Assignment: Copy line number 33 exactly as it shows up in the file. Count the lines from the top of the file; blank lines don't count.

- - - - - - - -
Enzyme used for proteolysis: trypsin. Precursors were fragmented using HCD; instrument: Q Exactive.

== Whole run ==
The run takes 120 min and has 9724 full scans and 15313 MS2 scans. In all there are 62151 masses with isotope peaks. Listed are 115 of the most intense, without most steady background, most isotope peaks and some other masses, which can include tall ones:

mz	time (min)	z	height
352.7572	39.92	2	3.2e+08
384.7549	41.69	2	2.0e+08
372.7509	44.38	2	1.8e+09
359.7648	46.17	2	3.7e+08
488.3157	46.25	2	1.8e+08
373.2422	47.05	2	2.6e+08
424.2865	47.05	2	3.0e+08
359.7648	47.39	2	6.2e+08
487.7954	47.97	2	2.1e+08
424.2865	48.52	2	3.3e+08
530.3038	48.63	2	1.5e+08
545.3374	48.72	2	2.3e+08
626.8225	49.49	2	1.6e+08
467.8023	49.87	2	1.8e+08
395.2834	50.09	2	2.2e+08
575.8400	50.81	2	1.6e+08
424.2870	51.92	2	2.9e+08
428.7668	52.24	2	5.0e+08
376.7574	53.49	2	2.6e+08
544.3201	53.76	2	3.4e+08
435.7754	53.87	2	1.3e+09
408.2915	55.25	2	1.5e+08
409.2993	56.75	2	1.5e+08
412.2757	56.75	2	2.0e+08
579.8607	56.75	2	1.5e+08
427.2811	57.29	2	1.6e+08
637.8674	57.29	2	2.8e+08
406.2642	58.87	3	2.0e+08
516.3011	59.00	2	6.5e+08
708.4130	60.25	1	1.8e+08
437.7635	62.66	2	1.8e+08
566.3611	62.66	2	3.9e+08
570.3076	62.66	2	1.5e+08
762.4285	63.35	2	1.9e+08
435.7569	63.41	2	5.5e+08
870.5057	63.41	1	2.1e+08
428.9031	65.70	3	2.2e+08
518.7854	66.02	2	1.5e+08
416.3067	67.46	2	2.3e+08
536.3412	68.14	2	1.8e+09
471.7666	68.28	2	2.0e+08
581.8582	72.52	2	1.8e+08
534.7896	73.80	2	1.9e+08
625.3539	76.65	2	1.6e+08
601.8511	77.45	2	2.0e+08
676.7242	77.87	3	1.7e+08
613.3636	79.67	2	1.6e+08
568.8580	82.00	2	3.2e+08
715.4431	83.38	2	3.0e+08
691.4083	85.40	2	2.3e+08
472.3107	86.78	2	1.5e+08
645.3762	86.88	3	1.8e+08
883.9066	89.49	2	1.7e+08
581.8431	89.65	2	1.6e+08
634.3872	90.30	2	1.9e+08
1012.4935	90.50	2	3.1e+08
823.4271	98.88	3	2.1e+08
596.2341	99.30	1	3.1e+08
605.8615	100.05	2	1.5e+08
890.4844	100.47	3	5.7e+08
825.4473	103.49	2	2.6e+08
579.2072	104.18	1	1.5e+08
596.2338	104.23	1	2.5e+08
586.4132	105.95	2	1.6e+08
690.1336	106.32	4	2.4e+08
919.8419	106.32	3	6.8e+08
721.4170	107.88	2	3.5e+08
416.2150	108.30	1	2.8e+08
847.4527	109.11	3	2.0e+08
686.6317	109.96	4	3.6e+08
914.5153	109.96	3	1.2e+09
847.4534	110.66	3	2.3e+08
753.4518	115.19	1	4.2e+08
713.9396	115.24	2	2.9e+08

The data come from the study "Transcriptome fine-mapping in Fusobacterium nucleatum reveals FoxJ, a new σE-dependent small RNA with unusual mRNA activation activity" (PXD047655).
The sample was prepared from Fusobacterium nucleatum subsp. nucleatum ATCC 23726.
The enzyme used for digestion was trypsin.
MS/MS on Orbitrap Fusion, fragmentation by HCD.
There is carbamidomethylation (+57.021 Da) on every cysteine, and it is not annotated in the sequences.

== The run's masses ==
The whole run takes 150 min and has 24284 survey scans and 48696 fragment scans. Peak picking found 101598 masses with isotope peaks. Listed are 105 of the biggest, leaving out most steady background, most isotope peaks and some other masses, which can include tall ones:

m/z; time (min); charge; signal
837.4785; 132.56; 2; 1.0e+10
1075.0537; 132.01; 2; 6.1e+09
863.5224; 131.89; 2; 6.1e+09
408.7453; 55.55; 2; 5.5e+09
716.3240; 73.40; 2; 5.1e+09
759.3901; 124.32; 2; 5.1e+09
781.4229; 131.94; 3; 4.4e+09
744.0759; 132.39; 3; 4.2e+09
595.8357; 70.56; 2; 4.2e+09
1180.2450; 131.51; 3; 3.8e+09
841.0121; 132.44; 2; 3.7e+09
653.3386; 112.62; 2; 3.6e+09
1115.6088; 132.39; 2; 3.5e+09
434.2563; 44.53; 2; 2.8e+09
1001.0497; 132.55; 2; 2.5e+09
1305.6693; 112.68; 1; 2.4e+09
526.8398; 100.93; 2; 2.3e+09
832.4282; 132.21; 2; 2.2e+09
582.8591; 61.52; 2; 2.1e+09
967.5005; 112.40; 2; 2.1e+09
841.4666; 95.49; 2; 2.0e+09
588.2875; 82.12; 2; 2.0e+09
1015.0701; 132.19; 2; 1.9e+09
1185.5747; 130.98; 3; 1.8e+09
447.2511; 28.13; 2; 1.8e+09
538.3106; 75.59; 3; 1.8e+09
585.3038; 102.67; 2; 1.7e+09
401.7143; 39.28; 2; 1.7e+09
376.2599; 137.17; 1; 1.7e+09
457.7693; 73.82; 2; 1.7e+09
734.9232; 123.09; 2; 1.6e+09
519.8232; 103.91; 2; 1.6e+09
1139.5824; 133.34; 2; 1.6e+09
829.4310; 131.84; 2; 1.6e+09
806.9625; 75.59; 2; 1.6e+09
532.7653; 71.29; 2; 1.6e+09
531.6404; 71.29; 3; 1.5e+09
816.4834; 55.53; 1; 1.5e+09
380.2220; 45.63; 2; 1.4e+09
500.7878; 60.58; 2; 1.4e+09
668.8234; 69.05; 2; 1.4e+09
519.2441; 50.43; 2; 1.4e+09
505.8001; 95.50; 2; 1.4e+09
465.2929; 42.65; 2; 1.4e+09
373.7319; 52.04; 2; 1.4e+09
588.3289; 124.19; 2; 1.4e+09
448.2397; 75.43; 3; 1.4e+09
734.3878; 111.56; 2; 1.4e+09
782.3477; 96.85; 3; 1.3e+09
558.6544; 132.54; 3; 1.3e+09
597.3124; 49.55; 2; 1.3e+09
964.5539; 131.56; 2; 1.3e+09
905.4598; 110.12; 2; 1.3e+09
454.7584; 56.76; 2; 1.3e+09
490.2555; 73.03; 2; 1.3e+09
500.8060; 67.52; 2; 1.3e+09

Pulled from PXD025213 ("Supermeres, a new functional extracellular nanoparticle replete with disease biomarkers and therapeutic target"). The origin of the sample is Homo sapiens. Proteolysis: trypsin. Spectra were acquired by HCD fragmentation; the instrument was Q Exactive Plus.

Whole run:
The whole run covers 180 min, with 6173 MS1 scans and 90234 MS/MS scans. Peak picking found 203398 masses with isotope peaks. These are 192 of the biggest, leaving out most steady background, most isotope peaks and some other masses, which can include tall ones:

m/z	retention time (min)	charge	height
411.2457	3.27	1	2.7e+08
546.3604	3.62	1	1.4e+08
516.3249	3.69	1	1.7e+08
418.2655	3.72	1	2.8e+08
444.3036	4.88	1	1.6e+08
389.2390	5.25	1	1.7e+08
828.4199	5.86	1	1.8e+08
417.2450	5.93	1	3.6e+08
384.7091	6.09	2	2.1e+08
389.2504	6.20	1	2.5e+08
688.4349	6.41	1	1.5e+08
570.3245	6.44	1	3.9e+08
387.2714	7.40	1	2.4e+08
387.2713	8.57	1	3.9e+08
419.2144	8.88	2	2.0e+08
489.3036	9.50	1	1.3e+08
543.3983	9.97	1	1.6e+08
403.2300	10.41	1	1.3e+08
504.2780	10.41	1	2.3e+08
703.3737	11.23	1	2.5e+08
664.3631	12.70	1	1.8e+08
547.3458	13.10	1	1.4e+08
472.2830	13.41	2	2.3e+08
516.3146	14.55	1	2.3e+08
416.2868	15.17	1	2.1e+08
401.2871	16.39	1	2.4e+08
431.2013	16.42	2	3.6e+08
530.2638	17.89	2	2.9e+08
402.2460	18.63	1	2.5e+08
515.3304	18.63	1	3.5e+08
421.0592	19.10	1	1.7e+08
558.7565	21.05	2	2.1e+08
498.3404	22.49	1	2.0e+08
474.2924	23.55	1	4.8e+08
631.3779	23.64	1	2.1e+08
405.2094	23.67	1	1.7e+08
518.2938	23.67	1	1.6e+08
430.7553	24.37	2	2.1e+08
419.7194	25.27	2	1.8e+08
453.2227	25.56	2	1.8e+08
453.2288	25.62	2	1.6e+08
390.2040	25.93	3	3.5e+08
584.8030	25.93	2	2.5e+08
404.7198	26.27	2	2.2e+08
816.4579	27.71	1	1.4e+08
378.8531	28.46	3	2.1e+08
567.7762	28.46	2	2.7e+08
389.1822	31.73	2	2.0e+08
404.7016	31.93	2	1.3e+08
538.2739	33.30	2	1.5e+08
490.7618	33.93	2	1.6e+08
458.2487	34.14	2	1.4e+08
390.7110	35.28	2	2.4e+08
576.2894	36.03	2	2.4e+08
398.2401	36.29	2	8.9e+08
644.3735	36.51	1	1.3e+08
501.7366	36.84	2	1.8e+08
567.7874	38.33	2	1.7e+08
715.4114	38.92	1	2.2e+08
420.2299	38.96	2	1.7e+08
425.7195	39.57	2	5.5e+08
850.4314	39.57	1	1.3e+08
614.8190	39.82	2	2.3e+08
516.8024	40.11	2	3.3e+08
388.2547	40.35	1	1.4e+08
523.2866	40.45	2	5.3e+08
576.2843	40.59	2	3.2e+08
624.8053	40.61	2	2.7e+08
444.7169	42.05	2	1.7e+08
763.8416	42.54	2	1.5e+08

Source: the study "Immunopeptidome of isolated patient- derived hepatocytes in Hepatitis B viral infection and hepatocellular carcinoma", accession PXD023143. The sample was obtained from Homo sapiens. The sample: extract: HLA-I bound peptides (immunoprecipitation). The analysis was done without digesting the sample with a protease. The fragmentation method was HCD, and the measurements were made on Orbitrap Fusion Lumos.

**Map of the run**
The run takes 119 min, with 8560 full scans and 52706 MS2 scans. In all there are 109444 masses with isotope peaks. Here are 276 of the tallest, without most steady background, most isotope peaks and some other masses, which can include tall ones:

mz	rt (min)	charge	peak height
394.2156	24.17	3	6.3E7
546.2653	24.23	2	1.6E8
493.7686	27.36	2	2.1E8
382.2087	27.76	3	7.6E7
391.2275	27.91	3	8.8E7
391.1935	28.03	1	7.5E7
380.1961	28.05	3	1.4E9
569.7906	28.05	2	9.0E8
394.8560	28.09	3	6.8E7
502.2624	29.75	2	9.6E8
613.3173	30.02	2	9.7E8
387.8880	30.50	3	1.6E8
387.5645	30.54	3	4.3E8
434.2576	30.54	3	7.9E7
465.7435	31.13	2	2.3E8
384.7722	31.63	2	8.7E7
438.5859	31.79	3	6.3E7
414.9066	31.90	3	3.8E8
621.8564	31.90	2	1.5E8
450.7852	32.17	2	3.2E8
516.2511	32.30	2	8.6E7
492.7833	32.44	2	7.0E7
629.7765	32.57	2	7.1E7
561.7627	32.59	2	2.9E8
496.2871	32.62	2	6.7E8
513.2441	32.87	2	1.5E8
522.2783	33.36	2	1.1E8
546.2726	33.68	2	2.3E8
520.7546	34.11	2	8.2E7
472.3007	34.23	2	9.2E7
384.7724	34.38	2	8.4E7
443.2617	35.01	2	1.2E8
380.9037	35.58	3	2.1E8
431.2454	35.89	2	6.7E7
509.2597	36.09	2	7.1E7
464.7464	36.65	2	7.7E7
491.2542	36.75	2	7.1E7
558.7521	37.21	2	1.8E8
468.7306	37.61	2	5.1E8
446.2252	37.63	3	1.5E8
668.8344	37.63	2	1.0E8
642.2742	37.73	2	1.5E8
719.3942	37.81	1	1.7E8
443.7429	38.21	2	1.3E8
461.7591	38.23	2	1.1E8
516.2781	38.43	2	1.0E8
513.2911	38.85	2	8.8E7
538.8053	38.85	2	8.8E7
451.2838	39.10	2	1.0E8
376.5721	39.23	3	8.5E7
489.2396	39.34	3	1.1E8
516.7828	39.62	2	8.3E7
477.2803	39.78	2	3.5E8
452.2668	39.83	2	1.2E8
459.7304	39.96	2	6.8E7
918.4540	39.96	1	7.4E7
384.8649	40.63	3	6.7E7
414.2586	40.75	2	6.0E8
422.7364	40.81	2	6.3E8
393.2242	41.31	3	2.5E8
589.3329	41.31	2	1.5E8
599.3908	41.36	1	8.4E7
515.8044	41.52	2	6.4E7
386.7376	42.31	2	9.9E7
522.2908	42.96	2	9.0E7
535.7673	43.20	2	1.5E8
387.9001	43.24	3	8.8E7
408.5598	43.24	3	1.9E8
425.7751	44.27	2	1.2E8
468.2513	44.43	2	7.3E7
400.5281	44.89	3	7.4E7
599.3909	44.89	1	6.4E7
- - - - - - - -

516.3011	59.00	2	6.5e+08